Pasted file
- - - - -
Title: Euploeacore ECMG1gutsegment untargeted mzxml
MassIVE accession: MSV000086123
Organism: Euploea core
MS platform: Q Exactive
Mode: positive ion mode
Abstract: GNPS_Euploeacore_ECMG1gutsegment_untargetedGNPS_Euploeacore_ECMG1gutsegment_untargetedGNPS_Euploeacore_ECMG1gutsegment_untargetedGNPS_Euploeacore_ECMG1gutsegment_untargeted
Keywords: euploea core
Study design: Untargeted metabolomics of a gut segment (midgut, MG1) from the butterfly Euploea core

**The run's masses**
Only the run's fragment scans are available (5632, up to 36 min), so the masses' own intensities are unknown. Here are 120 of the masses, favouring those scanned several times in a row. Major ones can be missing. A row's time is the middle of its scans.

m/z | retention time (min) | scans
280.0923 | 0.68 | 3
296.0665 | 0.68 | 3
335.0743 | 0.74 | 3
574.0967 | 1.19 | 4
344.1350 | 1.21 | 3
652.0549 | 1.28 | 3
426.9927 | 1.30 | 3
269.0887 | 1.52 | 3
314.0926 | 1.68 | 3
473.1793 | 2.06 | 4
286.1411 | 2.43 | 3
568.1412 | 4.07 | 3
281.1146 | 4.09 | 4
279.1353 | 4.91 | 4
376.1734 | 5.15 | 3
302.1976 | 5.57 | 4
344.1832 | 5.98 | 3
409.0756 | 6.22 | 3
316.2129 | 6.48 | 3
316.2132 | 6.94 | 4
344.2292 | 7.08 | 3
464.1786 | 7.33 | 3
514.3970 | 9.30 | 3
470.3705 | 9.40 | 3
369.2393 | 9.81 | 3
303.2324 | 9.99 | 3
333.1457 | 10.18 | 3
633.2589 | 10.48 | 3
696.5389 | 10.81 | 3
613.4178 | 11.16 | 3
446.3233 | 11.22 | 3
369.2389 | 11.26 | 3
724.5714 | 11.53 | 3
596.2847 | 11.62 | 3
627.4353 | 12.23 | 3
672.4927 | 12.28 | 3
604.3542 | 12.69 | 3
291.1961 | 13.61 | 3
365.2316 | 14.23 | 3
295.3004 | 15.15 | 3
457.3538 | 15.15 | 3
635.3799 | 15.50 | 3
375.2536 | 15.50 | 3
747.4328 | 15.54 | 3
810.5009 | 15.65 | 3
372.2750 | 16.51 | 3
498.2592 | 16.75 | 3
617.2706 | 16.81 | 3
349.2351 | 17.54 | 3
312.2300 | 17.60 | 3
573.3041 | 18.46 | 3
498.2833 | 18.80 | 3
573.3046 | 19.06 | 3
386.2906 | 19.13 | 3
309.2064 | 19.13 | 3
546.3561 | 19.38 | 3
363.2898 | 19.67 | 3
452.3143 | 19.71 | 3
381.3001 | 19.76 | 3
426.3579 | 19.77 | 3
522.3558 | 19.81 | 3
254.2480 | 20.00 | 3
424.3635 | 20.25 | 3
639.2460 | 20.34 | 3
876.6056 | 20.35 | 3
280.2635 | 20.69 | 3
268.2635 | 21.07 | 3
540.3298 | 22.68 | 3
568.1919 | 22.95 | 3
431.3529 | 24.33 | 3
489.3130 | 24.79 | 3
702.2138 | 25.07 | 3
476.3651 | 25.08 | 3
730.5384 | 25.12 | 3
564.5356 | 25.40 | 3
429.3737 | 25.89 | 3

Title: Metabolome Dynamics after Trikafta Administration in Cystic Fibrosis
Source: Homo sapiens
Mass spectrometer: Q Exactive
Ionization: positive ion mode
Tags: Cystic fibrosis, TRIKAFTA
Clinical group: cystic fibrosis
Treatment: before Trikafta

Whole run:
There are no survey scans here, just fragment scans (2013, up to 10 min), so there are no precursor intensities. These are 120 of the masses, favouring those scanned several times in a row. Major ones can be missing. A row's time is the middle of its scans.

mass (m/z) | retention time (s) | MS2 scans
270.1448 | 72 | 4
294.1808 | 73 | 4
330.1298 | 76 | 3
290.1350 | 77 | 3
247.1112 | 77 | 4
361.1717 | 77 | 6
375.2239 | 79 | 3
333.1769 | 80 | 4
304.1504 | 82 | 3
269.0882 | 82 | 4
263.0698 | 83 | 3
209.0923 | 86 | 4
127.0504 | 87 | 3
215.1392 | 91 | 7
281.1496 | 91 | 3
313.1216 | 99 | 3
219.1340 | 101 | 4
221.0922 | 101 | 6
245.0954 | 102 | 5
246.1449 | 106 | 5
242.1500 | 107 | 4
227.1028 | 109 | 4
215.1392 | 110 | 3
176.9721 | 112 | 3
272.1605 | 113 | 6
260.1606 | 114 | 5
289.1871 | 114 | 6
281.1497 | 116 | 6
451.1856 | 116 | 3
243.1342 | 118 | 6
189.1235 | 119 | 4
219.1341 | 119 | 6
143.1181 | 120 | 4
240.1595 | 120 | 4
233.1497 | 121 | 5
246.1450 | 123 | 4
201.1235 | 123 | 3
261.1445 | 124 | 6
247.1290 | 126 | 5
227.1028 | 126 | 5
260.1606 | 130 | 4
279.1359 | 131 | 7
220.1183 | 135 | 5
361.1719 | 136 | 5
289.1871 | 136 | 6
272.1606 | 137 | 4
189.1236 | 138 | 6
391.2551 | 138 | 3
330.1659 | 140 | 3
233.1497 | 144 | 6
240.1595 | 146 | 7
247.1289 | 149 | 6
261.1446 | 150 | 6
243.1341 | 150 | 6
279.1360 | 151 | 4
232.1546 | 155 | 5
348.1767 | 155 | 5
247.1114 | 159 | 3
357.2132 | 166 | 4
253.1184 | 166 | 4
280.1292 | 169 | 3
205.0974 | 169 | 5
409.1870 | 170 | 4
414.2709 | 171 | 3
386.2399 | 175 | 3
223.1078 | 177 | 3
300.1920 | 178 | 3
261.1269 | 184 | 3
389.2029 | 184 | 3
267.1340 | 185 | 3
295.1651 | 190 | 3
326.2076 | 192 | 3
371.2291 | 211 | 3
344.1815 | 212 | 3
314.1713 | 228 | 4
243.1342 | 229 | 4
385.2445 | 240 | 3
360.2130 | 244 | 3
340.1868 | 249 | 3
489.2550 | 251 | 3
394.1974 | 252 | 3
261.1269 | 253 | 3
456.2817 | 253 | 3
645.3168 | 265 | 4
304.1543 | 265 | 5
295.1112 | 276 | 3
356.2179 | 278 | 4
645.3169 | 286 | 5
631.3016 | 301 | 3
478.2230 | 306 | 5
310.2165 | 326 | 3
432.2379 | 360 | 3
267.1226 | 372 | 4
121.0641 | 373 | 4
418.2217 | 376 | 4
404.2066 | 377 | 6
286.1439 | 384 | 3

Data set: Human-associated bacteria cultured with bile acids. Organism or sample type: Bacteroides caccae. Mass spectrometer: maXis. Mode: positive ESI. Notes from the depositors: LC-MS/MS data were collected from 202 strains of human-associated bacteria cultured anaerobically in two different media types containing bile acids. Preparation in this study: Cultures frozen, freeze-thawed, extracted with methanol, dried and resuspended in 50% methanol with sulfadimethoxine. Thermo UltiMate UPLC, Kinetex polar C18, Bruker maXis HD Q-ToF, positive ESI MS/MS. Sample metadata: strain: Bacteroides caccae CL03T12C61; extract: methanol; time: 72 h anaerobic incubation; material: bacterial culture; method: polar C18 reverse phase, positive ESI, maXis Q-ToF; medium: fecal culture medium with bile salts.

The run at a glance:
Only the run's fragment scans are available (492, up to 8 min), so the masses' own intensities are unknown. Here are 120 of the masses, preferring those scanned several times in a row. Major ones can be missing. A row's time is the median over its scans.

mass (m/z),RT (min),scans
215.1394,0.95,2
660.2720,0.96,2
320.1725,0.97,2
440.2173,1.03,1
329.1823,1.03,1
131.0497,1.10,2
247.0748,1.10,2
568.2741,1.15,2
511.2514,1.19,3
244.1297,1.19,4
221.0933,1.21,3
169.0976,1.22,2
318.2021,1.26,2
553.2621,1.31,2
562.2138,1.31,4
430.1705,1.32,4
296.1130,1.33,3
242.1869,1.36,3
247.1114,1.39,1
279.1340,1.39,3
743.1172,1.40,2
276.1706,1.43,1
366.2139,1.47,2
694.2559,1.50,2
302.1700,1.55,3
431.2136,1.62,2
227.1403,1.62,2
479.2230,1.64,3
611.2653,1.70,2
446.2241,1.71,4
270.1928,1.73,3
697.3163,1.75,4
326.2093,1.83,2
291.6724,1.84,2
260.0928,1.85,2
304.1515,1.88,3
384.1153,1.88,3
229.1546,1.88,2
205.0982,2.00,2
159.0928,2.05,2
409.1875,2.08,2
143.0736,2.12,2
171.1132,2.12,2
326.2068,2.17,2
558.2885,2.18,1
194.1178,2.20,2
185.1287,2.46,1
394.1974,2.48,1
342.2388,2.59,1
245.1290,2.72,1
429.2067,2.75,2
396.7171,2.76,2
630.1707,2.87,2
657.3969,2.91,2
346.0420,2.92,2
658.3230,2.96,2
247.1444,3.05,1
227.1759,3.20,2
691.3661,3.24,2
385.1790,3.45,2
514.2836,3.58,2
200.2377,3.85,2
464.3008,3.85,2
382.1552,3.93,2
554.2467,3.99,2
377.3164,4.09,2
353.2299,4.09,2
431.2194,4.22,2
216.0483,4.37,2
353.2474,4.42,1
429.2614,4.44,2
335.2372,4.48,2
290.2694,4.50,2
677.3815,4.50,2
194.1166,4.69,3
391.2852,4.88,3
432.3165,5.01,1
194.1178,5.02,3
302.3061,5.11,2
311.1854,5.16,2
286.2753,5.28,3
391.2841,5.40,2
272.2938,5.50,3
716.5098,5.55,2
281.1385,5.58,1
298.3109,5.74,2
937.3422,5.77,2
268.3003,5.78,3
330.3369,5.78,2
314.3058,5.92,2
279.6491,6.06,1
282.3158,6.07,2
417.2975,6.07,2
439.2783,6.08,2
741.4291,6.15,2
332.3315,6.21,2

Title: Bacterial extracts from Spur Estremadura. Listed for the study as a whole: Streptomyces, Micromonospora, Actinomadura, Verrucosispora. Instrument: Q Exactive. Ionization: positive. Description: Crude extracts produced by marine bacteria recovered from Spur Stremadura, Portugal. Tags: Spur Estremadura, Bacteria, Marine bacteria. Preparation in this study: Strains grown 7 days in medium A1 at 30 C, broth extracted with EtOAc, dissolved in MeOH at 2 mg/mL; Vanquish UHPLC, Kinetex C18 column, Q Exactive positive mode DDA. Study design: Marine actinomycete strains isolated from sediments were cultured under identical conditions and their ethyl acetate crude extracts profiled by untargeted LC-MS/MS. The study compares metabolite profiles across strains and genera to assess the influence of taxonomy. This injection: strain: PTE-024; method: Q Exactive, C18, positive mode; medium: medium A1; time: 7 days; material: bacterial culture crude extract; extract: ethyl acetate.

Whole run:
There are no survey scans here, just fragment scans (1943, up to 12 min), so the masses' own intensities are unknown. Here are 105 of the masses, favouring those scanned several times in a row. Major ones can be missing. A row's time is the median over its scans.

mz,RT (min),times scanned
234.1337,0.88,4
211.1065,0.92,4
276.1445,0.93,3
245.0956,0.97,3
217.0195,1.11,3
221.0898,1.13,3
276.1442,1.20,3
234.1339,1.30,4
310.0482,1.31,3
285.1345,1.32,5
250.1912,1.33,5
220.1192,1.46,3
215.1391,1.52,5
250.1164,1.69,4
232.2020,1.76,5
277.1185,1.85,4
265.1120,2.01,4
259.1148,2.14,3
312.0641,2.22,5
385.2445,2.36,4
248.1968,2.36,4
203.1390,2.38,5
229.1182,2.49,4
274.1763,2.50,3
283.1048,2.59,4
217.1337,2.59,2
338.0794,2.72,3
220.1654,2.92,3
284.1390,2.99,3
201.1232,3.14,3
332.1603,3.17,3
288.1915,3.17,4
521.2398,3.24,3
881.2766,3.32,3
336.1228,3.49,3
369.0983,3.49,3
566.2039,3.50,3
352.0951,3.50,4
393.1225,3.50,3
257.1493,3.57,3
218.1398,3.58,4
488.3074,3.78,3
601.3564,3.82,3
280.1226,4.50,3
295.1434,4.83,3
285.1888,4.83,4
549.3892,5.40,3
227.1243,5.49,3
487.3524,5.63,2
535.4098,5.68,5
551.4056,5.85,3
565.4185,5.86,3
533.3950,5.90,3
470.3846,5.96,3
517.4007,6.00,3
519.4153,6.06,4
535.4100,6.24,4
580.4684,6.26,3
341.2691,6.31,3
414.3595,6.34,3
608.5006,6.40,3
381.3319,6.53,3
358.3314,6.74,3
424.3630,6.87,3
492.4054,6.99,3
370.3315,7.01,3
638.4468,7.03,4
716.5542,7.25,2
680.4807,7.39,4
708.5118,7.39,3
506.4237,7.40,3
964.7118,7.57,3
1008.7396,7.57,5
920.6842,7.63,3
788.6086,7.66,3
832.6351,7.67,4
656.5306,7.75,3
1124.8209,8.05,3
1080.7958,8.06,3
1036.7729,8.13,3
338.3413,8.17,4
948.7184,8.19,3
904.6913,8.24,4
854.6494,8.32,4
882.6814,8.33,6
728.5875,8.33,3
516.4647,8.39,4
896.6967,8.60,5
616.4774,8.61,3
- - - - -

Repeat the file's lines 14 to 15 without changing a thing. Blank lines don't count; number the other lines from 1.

335.0743 | 0.74 | 3
574.0967 | 1.19 | 4